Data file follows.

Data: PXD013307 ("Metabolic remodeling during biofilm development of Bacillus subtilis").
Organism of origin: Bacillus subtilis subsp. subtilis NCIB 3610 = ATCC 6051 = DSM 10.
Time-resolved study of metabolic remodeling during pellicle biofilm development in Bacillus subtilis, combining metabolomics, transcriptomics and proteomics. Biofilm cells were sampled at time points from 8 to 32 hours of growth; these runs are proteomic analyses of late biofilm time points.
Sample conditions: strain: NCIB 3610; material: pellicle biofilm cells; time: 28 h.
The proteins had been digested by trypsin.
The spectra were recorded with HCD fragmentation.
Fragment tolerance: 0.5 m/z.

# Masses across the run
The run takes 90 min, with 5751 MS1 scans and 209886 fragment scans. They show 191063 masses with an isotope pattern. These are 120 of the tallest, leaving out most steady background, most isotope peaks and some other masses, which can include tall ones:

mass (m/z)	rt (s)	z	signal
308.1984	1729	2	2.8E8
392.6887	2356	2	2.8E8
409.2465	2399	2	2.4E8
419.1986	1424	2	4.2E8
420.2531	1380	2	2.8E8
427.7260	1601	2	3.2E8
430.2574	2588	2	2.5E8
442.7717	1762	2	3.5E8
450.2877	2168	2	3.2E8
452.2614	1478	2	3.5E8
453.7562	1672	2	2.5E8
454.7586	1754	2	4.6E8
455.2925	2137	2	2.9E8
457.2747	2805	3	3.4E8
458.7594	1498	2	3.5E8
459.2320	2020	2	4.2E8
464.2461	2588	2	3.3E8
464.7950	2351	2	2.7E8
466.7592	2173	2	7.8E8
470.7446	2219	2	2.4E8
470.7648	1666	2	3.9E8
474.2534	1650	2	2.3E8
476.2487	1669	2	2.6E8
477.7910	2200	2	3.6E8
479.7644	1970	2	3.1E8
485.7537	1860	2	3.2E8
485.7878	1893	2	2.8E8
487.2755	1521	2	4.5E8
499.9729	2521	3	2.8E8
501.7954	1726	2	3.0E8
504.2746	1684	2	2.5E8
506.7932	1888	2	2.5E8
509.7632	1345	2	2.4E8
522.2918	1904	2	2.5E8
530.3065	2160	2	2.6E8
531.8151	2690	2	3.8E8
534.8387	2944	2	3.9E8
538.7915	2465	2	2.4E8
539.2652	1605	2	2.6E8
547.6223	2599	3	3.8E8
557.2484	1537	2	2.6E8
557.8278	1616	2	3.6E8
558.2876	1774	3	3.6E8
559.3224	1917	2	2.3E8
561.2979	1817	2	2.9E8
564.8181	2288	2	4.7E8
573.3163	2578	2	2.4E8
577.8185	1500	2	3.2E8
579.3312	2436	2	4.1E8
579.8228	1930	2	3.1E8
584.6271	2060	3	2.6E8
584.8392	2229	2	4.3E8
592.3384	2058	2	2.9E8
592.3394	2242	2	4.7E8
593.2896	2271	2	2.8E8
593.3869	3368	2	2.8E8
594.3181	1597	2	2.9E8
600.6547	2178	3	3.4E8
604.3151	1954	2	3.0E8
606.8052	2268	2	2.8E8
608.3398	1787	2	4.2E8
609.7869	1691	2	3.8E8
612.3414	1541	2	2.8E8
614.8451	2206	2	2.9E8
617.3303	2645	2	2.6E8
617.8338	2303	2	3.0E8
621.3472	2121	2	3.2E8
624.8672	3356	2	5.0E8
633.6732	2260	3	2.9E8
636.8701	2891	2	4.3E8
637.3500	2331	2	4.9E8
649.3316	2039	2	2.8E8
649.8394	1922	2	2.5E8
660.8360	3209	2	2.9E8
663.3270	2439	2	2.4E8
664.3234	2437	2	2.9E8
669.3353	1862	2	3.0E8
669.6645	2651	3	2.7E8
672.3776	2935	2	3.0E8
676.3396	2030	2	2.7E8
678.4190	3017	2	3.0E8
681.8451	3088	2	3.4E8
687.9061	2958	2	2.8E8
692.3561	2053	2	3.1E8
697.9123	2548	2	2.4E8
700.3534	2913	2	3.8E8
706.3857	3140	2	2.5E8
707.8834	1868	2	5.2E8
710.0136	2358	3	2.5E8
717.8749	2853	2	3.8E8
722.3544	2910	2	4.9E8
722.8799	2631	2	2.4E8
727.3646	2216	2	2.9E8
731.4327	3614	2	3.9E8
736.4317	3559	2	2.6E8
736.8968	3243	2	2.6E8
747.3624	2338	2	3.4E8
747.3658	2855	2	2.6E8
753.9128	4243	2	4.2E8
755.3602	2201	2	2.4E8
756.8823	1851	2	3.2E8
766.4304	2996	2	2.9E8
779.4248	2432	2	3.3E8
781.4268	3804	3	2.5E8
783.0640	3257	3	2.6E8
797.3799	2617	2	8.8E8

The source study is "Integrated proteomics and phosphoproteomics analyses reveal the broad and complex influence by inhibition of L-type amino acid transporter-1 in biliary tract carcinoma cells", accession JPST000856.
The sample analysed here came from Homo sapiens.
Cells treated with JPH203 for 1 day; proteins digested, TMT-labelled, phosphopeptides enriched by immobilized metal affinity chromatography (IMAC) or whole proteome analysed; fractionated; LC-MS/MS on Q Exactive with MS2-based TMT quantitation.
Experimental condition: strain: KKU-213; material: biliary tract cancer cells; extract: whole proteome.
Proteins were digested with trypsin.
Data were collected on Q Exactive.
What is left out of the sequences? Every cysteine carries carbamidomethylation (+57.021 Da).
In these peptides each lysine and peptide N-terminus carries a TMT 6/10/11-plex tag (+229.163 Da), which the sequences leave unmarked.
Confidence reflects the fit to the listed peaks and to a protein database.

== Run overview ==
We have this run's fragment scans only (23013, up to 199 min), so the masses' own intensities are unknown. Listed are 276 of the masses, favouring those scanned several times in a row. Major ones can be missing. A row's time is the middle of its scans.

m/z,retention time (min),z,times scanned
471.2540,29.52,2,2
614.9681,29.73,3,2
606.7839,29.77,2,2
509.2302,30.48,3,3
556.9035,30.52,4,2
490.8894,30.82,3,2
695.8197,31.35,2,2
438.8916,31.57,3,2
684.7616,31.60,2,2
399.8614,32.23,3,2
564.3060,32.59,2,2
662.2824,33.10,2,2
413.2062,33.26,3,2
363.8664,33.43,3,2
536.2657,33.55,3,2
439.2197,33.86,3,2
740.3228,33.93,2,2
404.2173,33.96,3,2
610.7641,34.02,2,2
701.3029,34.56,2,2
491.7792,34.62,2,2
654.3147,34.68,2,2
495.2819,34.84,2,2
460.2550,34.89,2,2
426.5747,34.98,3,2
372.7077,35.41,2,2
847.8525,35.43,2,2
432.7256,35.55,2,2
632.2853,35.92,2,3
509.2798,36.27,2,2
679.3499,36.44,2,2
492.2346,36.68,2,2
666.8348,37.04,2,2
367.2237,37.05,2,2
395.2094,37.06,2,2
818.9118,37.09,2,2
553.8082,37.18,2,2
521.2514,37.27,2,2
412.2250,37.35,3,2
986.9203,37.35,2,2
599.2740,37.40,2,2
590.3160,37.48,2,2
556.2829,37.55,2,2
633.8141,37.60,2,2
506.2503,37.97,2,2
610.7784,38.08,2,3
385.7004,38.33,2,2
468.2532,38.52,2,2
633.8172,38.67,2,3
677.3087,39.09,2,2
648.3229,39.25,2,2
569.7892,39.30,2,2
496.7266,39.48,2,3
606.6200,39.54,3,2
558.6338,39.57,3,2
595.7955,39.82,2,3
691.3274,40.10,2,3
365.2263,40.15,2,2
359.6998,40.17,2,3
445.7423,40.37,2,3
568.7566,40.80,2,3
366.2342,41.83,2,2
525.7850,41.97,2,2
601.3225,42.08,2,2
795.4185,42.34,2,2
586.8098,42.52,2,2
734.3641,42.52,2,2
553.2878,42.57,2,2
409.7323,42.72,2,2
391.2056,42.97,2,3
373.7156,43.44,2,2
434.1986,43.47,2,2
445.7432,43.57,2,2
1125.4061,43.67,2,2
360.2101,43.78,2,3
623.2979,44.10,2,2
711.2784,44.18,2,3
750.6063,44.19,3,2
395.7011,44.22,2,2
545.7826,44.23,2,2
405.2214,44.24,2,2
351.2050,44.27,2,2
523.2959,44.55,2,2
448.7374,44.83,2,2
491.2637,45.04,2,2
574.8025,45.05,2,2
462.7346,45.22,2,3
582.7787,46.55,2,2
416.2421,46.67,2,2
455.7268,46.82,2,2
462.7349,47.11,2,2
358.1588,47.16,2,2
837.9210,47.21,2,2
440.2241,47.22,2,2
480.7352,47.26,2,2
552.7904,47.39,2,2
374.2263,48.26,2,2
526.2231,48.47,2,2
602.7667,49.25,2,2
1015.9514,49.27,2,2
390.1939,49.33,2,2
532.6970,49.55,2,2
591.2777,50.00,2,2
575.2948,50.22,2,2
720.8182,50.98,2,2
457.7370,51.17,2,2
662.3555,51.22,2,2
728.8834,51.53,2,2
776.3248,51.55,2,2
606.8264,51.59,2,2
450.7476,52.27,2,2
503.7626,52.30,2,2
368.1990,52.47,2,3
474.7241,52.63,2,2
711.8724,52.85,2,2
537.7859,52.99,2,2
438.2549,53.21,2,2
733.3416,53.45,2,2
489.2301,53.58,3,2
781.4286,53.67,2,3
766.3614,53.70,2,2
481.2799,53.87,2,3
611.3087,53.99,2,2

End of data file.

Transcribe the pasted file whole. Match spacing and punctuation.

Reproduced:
Data: PXD013307 ("Metabolic remodeling during biofilm development of Bacillus subtilis").
Organism of origin: Bacillus subtilis subsp. subtilis NCIB 3610 = ATCC 6051 = DSM 10.
Time-resolved study of metabolic remodeling during pellicle biofilm development in Bacillus subtilis, combining metabolomics, transcriptomics and proteomics. Biofilm cells were sampled at time points from 8 to 32 hours of growth; these runs are proteomic analyses of late biofilm time points.
Sample conditions: strain: NCIB 3610; material: pellicle biofilm cells; time: 28 h.
The proteins had been digested by trypsin.
The spectra were recorded with HCD fragmentation.
Fragment tolerance: 0.5 m/z.

# Masses across the run
The run takes 90 min, with 5751 MS1 scans and 209886 fragment scans. They show 191063 masses with an isotope pattern. These are 120 of the tallest, leaving out most steady background, most isotope peaks and some other masses, which can include tall ones:

mass (m/z)	rt (s)	z	signal
308.1984	1729	2	2.8E8
392.6887	2356	2	2.8E8
409.2465	2399	2	2.4E8
419.1986	1424	2	4.2E8
420.2531	1380	2	2.8E8
427.7260	1601	2	3.2E8
430.2574	2588	2	2.5E8
442.7717	1762	2	3.5E8
450.2877	2168	2	3.2E8
452.2614	1478	2	3.5E8
453.7562	1672	2	2.5E8
454.7586	1754	2	4.6E8
455.2925	2137	2	2.9E8
457.2747	2805	3	3.4E8
458.7594	1498	2	3.5E8
459.2320	2020	2	4.2E8
464.2461	2588	2	3.3E8
464.7950	2351	2	2.7E8
466.7592	2173	2	7.8E8
470.7446	2219	2	2.4E8
470.7648	1666	2	3.9E8
474.2534	1650	2	2.3E8
476.2487	1669	2	2.6E8
477.7910	2200	2	3.6E8
479.7644	1970	2	3.1E8
485.7537	1860	2	3.2E8
485.7878	1893	2	2.8E8
487.2755	1521	2	4.5E8
499.9729	2521	3	2.8E8
501.7954	1726	2	3.0E8
504.2746	1684	2	2.5E8
506.7932	1888	2	2.5E8
509.7632	1345	2	2.4E8
522.2918	1904	2	2.5E8
530.3065	2160	2	2.6E8
531.8151	2690	2	3.8E8
534.8387	2944	2	3.9E8
538.7915	2465	2	2.4E8
539.2652	1605	2	2.6E8
547.6223	2599	3	3.8E8
557.2484	1537	2	2.6E8
557.8278	1616	2	3.6E8
558.2876	1774	3	3.6E8
559.3224	1917	2	2.3E8
561.2979	1817	2	2.9E8
564.8181	2288	2	4.7E8
573.3163	2578	2	2.4E8
577.8185	1500	2	3.2E8
579.3312	2436	2	4.1E8
579.8228	1930	2	3.1E8
584.6271	2060	3	2.6E8
584.8392	2229	2	4.3E8
592.3384	2058	2	2.9E8
592.3394	2242	2	4.7E8
593.2896	2271	2	2.8E8
593.3869	3368	2	2.8E8
594.3181	1597	2	2.9E8
600.6547	2178	3	3.4E8
604.3151	1954	2	3.0E8
606.8052	2268	2	2.8E8
608.3398	1787	2	4.2E8
609.7869	1691	2	3.8E8
612.3414	1541	2	2.8E8
614.8451	2206	2	2.9E8
617.3303	2645	2	2.6E8
617.8338	2303	2	3.0E8
621.3472	2121	2	3.2E8
624.8672	3356	2	5.0E8
633.6732	2260	3	2.9E8
636.8701	2891	2	4.3E8
637.3500	2331	2	4.9E8
649.3316	2039	2	2.8E8
649.8394	1922	2	2.5E8
660.8360	3209	2	2.9E8
663.3270	2439	2	2.4E8
664.3234	2437	2	2.9E8
669.3353	1862	2	3.0E8
669.6645	2651	3	2.7E8
672.3776	2935	2	3.0E8
676.3396	2030	2	2.7E8
678.4190	3017	2	3.0E8
681.8451	3088	2	3.4E8
687.9061	2958	2	2.8E8
692.3561	2053	2	3.1E8
697.9123	2548	2	2.4E8
700.3534	2913	2	3.8E8
706.3857	3140	2	2.5E8
707.8834	1868	2	5.2E8
710.0136	2358	3	2.5E8
717.8749	2853	2	3.8E8
722.3544	2910	2	4.9E8
722.8799	2631	2	2.4E8
727.3646	2216	2	2.9E8
731.4327	3614	2	3.9E8
736.4317	3559	2	2.6E8
736.8968	3243	2	2.6E8
747.3624	2338	2	3.4E8
747.3658	2855	2	2.6E8
753.9128	4243	2	4.2E8
755.3602	2201	2	2.4E8
756.8823	1851	2	3.2E8
766.4304	2996	2	2.9E8
779.4248	2432	2	3.3E8
781.4268	3804	3	2.5E8
783.0640	3257	3	2.6E8
797.3799	2617	2	8.8E8

The source study is "Integrated proteomics and phosphoproteomics analyses reveal the broad and complex influence by inhibition of L-type amino acid transporter-1 in biliary tract carcinoma cells", accession JPST000856.
The sample analysed here came from Homo sapiens.
Cells treated with JPH203 for 1 day; proteins digested, TMT-labelled, phosphopeptides enriched by immobilized metal affinity chromatography (IMAC) or whole proteome analysed; fractionated; LC-MS/MS on Q Exactive with MS2-based TMT quantitation.
Experimental condition: strain: KKU-213; material: biliary tract cancer cells; extract: whole proteome.
Proteins were digested with trypsin.
Data were collected on Q Exactive.
What is left out of the sequences? Every cysteine carries carbamidomethylation (+57.021 Da).
In these peptides each lysine and peptide N-terminus carries a TMT 6/10/11-plex tag (+229.163 Da), which the sequences leave unmarked.
Confidence reflects the fit to the listed peaks and to a protein database.

== Run overview ==
We have this run's fragment scans only (23013, up to 199 min), so the masses' own intensities are unknown. Listed are 276 of the masses, favouring those scanned several times in a row. Major ones can be missing. A row's time is the middle of its scans.

m/z,retention time (min),z,times scanned
471.2540,29.52,2,2
614.9681,29.73,3,2
606.7839,29.77,2,2
509.2302,30.48,3,3
556.9035,30.52,4,2
490.8894,30.82,3,2
695.8197,31.35,2,2
438.8916,31.57,3,2
684.7616,31.60,2,2
399.8614,32.23,3,2
564.3060,32.59,2,2
662.2824,33.10,2,2
413.2062,33.26,3,2
363.8664,33.43,3,2
536.2657,33.55,3,2
439.2197,33.86,3,2
740.3228,33.93,2,2
404.2173,33.96,3,2
610.7641,34.02,2,2
701.3029,34.56,2,2
491.7792,34.62,2,2
654.3147,34.68,2,2
495.2819,34.84,2,2
460.2550,34.89,2,2
426.5747,34.98,3,2
372.7077,35.41,2,2
847.8525,35.43,2,2
432.7256,35.55,2,2
632.2853,35.92,2,3
509.2798,36.27,2,2
679.3499,36.44,2,2
492.2346,36.68,2,2
666.8348,37.04,2,2
367.2237,37.05,2,2
395.2094,37.06,2,2
818.9118,37.09,2,2
553.8082,37.18,2,2
521.2514,37.27,2,2
412.2250,37.35,3,2
986.9203,37.35,2,2
599.2740,37.40,2,2
590.3160,37.48,2,2
556.2829,37.55,2,2
633.8141,37.60,2,2
506.2503,37.97,2,2
610.7784,38.08,2,3
385.7004,38.33,2,2
468.2532,38.52,2,2
633.8172,38.67,2,3
677.3087,39.09,2,2
648.3229,39.25,2,2
569.7892,39.30,2,2
496.7266,39.48,2,3
606.6200,39.54,3,2
558.6338,39.57,3,2
595.7955,39.82,2,3
691.3274,40.10,2,3
365.2263,40.15,2,2
359.6998,40.17,2,3
445.7423,40.37,2,3
568.7566,40.80,2,3
366.2342,41.83,2,2
525.7850,41.97,2,2
601.3225,42.08,2,2
795.4185,42.34,2,2
586.8098,42.52,2,2
734.3641,42.52,2,2
553.2878,42.57,2,2
409.7323,42.72,2,2
391.2056,42.97,2,3
373.7156,43.44,2,2
434.1986,43.47,2,2
445.7432,43.57,2,2
1125.4061,43.67,2,2
360.2101,43.78,2,3
623.2979,44.10,2,2
711.2784,44.18,2,3
750.6063,44.19,3,2
395.7011,44.22,2,2
545.7826,44.23,2,2
405.2214,44.24,2,2
351.2050,44.27,2,2
523.2959,44.55,2,2
448.7374,44.83,2,2
491.2637,45.04,2,2
574.8025,45.05,2,2
462.7346,45.22,2,3
582.7787,46.55,2,2
416.2421,46.67,2,2
455.7268,46.82,2,2
462.7349,47.11,2,2
358.1588,47.16,2,2
837.9210,47.21,2,2
440.2241,47.22,2,2
480.7352,47.26,2,2
552.7904,47.39,2,2
374.2263,48.26,2,2
526.2231,48.47,2,2
602.7667,49.25,2,2
1015.9514,49.27,2,2
390.1939,49.33,2,2
532.6970,49.55,2,2
591.2777,50.00,2,2
575.2948,50.22,2,2
720.8182,50.98,2,2
457.7370,51.17,2,2
662.3555,51.22,2,2
728.8834,51.53,2,2
776.3248,51.55,2,2
606.8264,51.59,2,2
450.7476,52.27,2,2
503.7626,52.30,2,2
368.1990,52.47,2,3
474.7241,52.63,2,2
711.8724,52.85,2,2
537.7859,52.99,2,2
438.2549,53.21,2,2
733.3416,53.45,2,2
489.2301,53.58,3,2
781.4286,53.67,2,3
766.3614,53.70,2,2
481.2799,53.87,2,3
611.3087,53.99,2,2